Well, it was worth a shot, but it doesn't seem to have gotten any more traction in a simplified/shortened post, unfortunately.

Thanks for the reply/feedback! I've realized that the length of the article is probably a problem, despite my efforts to also include a short, standalone summary up front. I just thought it would be important to include a lot of content in the article, especially since I feel like it makes some perhaps-ambitious claims (e.g., about the four components being collectively exhaustive, about the framework being useful for decision analysis). More generally, I was seeking to lay out a framework for decision analysis that could compete with/replace the INT heuristic (at least with regards to specific decision analysis vs. broad "cause area prioritization")...

But yeah, it has one of the highest bounce rates of all my posts, so I figure I probably should have done it differently.

And it was also my second attempt at writing a post on that concept (i.e., my first attempt at improving on the original post), and it did even worse than my first attempt in Karma terms, so my motivation to try again has been pretty low (especially since only one person ever even engaged with the idea, and it definitely felt like it was out of pity).  

That being said, I suppose I could try again to just write a simple (<750 words) summary that largely resembles my comment above, albeit with the order flipped (explanation first, justification second).

Thank you so much for this!! Incredibly helpful and inspired This Post - feedback appreciated!!

Here's a framework I use for A or B decisions. There are 3 scenarios:

  1. One is clearly better than the other.
  2. They are both about the same
  3. I'm not sure; more data is needed.

1 & 2 are easy. In the first case, choose the better one. In the second, choose the one that in your gut you like better (or use the "flip a coin" trick, and notice if you have any resistance to the "winner". That's a great reason to go with the "loser").

It's the third case that's hard. It requires more research or more analysis. But here's the thing: there are costs to doing this work. You have to decide if the opportunity cost to delve in is worth the investment to increase the odds of making  the better choice.

My experience shows that—especially for people who lean heavily on logic and rationality like myself 😁—we tend to overweight "getting it right" at the expense of making a decision and moving on. Switching costs are often lower than you think, and failing fast is actually a great outcome. Unless you are sending a rover to Mars where there is literally no opportunity to "fix it in post-", I suggest you do a a nominal amount of research and analysis, then make a decision and move onto other things in your life. Revisit as needed.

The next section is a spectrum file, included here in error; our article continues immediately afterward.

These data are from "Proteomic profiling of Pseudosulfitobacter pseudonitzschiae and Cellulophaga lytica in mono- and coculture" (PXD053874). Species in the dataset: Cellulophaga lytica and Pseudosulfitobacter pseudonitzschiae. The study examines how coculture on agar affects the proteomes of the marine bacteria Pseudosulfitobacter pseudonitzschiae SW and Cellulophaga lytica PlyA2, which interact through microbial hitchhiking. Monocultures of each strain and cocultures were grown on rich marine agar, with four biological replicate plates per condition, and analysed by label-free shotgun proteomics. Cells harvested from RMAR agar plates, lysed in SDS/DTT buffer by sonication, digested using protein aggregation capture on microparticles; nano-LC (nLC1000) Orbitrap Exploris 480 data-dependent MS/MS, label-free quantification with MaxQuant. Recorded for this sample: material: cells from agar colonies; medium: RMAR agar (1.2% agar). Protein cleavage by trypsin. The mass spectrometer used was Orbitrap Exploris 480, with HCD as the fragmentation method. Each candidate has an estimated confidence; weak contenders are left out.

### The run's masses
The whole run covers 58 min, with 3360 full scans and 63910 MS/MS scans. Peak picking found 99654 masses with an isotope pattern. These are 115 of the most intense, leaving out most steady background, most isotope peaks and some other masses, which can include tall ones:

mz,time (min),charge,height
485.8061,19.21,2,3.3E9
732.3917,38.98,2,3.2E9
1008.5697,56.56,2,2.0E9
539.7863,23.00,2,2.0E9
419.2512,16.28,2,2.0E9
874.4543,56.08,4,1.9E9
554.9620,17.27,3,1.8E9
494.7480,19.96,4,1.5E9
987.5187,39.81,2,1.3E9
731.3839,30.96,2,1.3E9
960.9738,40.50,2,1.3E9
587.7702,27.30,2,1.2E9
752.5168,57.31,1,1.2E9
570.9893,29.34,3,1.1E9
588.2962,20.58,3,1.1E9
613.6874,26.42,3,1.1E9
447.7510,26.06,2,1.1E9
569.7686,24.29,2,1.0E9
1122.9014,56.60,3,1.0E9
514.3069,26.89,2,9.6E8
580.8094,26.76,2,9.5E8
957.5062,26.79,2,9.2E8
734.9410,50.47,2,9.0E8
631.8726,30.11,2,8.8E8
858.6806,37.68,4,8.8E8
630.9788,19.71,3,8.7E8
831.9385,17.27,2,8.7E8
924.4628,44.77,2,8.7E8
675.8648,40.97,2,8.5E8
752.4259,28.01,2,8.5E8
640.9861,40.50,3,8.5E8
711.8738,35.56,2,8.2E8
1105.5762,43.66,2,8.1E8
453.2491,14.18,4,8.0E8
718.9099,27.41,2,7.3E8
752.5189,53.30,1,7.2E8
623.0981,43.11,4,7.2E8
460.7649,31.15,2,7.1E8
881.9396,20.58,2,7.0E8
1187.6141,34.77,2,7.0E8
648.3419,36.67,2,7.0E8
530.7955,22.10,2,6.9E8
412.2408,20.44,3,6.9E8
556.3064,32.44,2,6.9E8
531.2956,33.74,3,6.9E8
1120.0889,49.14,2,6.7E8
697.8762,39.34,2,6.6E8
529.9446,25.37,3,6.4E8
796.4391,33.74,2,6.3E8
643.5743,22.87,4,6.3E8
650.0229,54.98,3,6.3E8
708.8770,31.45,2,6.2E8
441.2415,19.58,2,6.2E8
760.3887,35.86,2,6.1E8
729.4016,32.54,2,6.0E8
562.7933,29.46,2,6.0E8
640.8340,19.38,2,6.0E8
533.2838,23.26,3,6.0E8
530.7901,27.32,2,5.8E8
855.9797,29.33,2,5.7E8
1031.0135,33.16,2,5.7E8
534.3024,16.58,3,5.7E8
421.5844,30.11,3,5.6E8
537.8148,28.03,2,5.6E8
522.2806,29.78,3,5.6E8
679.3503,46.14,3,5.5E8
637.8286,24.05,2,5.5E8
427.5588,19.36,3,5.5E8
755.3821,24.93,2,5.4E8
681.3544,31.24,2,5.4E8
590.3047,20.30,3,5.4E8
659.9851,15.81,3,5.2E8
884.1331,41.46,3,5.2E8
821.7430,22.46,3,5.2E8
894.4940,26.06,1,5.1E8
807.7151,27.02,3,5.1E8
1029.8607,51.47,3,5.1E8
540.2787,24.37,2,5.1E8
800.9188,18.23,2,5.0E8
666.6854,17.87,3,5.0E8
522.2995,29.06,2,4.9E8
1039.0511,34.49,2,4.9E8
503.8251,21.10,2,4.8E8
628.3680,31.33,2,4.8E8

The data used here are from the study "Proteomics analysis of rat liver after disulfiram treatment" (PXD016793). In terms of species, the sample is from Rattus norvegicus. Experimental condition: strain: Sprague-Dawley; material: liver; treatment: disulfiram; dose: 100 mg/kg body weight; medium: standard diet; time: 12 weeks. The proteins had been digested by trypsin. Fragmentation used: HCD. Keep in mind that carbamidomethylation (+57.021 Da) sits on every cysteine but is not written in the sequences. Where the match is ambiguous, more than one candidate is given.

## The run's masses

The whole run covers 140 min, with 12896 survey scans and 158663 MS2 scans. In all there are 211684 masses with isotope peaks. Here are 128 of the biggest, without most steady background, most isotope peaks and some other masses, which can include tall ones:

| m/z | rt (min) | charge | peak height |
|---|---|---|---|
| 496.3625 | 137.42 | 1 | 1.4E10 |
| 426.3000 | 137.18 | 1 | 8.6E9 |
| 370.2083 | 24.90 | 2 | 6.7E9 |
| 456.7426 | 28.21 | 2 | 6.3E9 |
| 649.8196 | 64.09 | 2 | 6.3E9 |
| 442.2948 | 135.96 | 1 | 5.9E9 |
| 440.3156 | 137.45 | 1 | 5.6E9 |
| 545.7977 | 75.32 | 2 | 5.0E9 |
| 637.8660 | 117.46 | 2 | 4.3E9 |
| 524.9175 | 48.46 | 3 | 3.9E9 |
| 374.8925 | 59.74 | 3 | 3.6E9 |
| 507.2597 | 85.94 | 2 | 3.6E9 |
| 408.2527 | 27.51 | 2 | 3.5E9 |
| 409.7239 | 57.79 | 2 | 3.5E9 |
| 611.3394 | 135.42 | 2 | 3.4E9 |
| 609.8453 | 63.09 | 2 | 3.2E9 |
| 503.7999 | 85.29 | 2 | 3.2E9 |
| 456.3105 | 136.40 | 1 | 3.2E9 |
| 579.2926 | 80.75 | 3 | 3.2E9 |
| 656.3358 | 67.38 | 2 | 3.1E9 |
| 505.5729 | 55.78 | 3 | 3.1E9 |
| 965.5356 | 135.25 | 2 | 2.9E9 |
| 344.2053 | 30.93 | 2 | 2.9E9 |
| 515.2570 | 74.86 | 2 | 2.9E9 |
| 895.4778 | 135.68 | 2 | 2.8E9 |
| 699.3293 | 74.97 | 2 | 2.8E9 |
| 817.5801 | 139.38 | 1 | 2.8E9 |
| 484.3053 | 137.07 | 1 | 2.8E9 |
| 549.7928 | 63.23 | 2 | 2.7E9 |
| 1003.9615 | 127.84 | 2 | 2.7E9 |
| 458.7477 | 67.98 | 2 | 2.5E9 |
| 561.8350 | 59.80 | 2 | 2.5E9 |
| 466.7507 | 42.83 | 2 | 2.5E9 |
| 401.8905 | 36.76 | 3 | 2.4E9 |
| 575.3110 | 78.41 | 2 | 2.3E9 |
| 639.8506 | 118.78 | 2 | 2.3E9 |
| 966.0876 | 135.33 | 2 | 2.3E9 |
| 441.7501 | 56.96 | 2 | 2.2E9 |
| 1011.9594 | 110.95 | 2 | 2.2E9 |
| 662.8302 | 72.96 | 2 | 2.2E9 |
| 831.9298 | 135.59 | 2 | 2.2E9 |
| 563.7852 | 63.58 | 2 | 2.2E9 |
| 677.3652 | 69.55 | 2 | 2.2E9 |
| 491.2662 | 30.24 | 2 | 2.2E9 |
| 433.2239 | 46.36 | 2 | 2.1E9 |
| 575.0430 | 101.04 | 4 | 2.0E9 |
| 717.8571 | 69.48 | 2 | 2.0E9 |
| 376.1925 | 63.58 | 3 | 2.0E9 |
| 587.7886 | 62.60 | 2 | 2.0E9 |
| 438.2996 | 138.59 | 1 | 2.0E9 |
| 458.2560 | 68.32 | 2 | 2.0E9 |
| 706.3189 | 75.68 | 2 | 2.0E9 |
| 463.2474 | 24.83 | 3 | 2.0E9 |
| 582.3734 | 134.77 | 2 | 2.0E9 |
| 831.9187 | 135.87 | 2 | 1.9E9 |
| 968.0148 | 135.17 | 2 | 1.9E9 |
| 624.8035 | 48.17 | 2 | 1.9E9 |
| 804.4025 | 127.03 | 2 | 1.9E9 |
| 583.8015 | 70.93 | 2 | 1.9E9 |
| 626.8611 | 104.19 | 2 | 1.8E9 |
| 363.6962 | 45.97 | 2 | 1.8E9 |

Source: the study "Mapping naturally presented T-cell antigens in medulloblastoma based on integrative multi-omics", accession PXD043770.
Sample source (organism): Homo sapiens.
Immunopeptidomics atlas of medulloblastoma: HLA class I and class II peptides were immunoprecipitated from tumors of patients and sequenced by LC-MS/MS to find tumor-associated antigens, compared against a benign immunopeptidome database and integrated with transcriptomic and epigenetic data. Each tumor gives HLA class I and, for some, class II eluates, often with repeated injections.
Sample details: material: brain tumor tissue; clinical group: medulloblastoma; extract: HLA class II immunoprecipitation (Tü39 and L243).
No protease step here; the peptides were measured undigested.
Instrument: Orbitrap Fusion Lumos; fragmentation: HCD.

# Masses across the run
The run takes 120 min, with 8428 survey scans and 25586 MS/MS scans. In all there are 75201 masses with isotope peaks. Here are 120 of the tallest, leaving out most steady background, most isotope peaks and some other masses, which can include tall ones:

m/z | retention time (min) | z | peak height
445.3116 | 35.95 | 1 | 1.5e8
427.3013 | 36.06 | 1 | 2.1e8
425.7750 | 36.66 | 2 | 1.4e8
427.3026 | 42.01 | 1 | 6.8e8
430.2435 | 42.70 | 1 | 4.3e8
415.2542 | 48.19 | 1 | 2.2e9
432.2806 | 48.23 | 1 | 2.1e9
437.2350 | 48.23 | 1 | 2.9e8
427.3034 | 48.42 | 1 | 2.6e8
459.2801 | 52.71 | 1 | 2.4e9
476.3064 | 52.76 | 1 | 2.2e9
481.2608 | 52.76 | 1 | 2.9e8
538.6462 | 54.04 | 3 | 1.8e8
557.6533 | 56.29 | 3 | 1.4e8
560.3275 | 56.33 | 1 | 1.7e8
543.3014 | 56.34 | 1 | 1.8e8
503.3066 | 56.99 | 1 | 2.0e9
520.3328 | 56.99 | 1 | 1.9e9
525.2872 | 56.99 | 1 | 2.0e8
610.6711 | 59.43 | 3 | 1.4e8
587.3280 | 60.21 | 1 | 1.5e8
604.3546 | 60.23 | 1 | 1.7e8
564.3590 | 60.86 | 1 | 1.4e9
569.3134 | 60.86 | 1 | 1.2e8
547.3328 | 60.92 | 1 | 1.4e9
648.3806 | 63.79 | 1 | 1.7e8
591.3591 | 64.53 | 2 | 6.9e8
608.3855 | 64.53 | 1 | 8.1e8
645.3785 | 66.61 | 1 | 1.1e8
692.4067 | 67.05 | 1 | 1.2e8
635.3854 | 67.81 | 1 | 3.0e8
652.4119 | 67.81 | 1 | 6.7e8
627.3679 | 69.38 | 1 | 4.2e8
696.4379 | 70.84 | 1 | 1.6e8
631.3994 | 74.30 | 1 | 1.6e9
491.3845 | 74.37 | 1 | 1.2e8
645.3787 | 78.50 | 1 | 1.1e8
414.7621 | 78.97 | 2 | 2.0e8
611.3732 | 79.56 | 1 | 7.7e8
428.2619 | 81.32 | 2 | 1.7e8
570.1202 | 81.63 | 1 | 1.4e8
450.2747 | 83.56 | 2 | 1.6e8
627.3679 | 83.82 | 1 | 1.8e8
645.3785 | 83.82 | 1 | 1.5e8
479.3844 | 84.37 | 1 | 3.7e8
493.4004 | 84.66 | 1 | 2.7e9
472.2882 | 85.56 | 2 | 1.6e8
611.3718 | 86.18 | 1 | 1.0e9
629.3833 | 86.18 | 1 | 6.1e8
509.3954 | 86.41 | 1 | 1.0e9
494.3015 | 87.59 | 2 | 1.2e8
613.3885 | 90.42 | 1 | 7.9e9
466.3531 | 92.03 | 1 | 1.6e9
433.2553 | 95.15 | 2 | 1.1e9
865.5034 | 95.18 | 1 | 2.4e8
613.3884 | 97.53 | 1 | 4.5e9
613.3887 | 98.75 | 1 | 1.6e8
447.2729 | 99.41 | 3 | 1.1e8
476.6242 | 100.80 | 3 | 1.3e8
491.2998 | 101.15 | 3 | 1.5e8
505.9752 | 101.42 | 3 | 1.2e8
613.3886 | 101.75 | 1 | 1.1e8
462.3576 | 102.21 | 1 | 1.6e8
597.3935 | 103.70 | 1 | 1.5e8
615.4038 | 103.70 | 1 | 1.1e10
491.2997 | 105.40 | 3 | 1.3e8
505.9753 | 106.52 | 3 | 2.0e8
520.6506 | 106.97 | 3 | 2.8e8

Note that A or B decisions are often false dichotomies, and you may be overlooking alternative options that combine the advantages. So narrowing in on given options too soon may sometimes be a mistake, and it can be useful to try to come up with more alternatives.

Also, in my experience many of the decisions I get stuck with fall somewhere between 2 and 3: I know their implications and have most of the information, but the results differ on various dimensions. E.g. option 1 is safe and somewhat impactful, while option 2 is potentially higher impact but much riskier and comes at the cost of disappointing somebody you care about. I'm not sure to what degree a decision doc is suitable for these types of problems in particular - but I've at least had a few cases where friends came up with some helpful way to reframe the situation that led to a valuable insight.

(But I should mention I definitely see your point that many EAs may be overthinking some of their decisions - though even then I personally wouldn't feel comfortable in case of value conflicts to just flip a coin. But in many other cases I agree that getting to any decision quickly rather then getting stuck in decision paralysis is a good approach.)

If you are planning to work on a project with multiple people (this could be something like running an intro fellowship, or starting a x-risk initiative at your university), you should probably spend at least 5% of your time on finding your top level goal and thinking about any risks associated with your project, i.e., writing a meta strategy document. I did this when I founded CERI, and it's been one of the most useful documents which we still use for strategy meetings etc.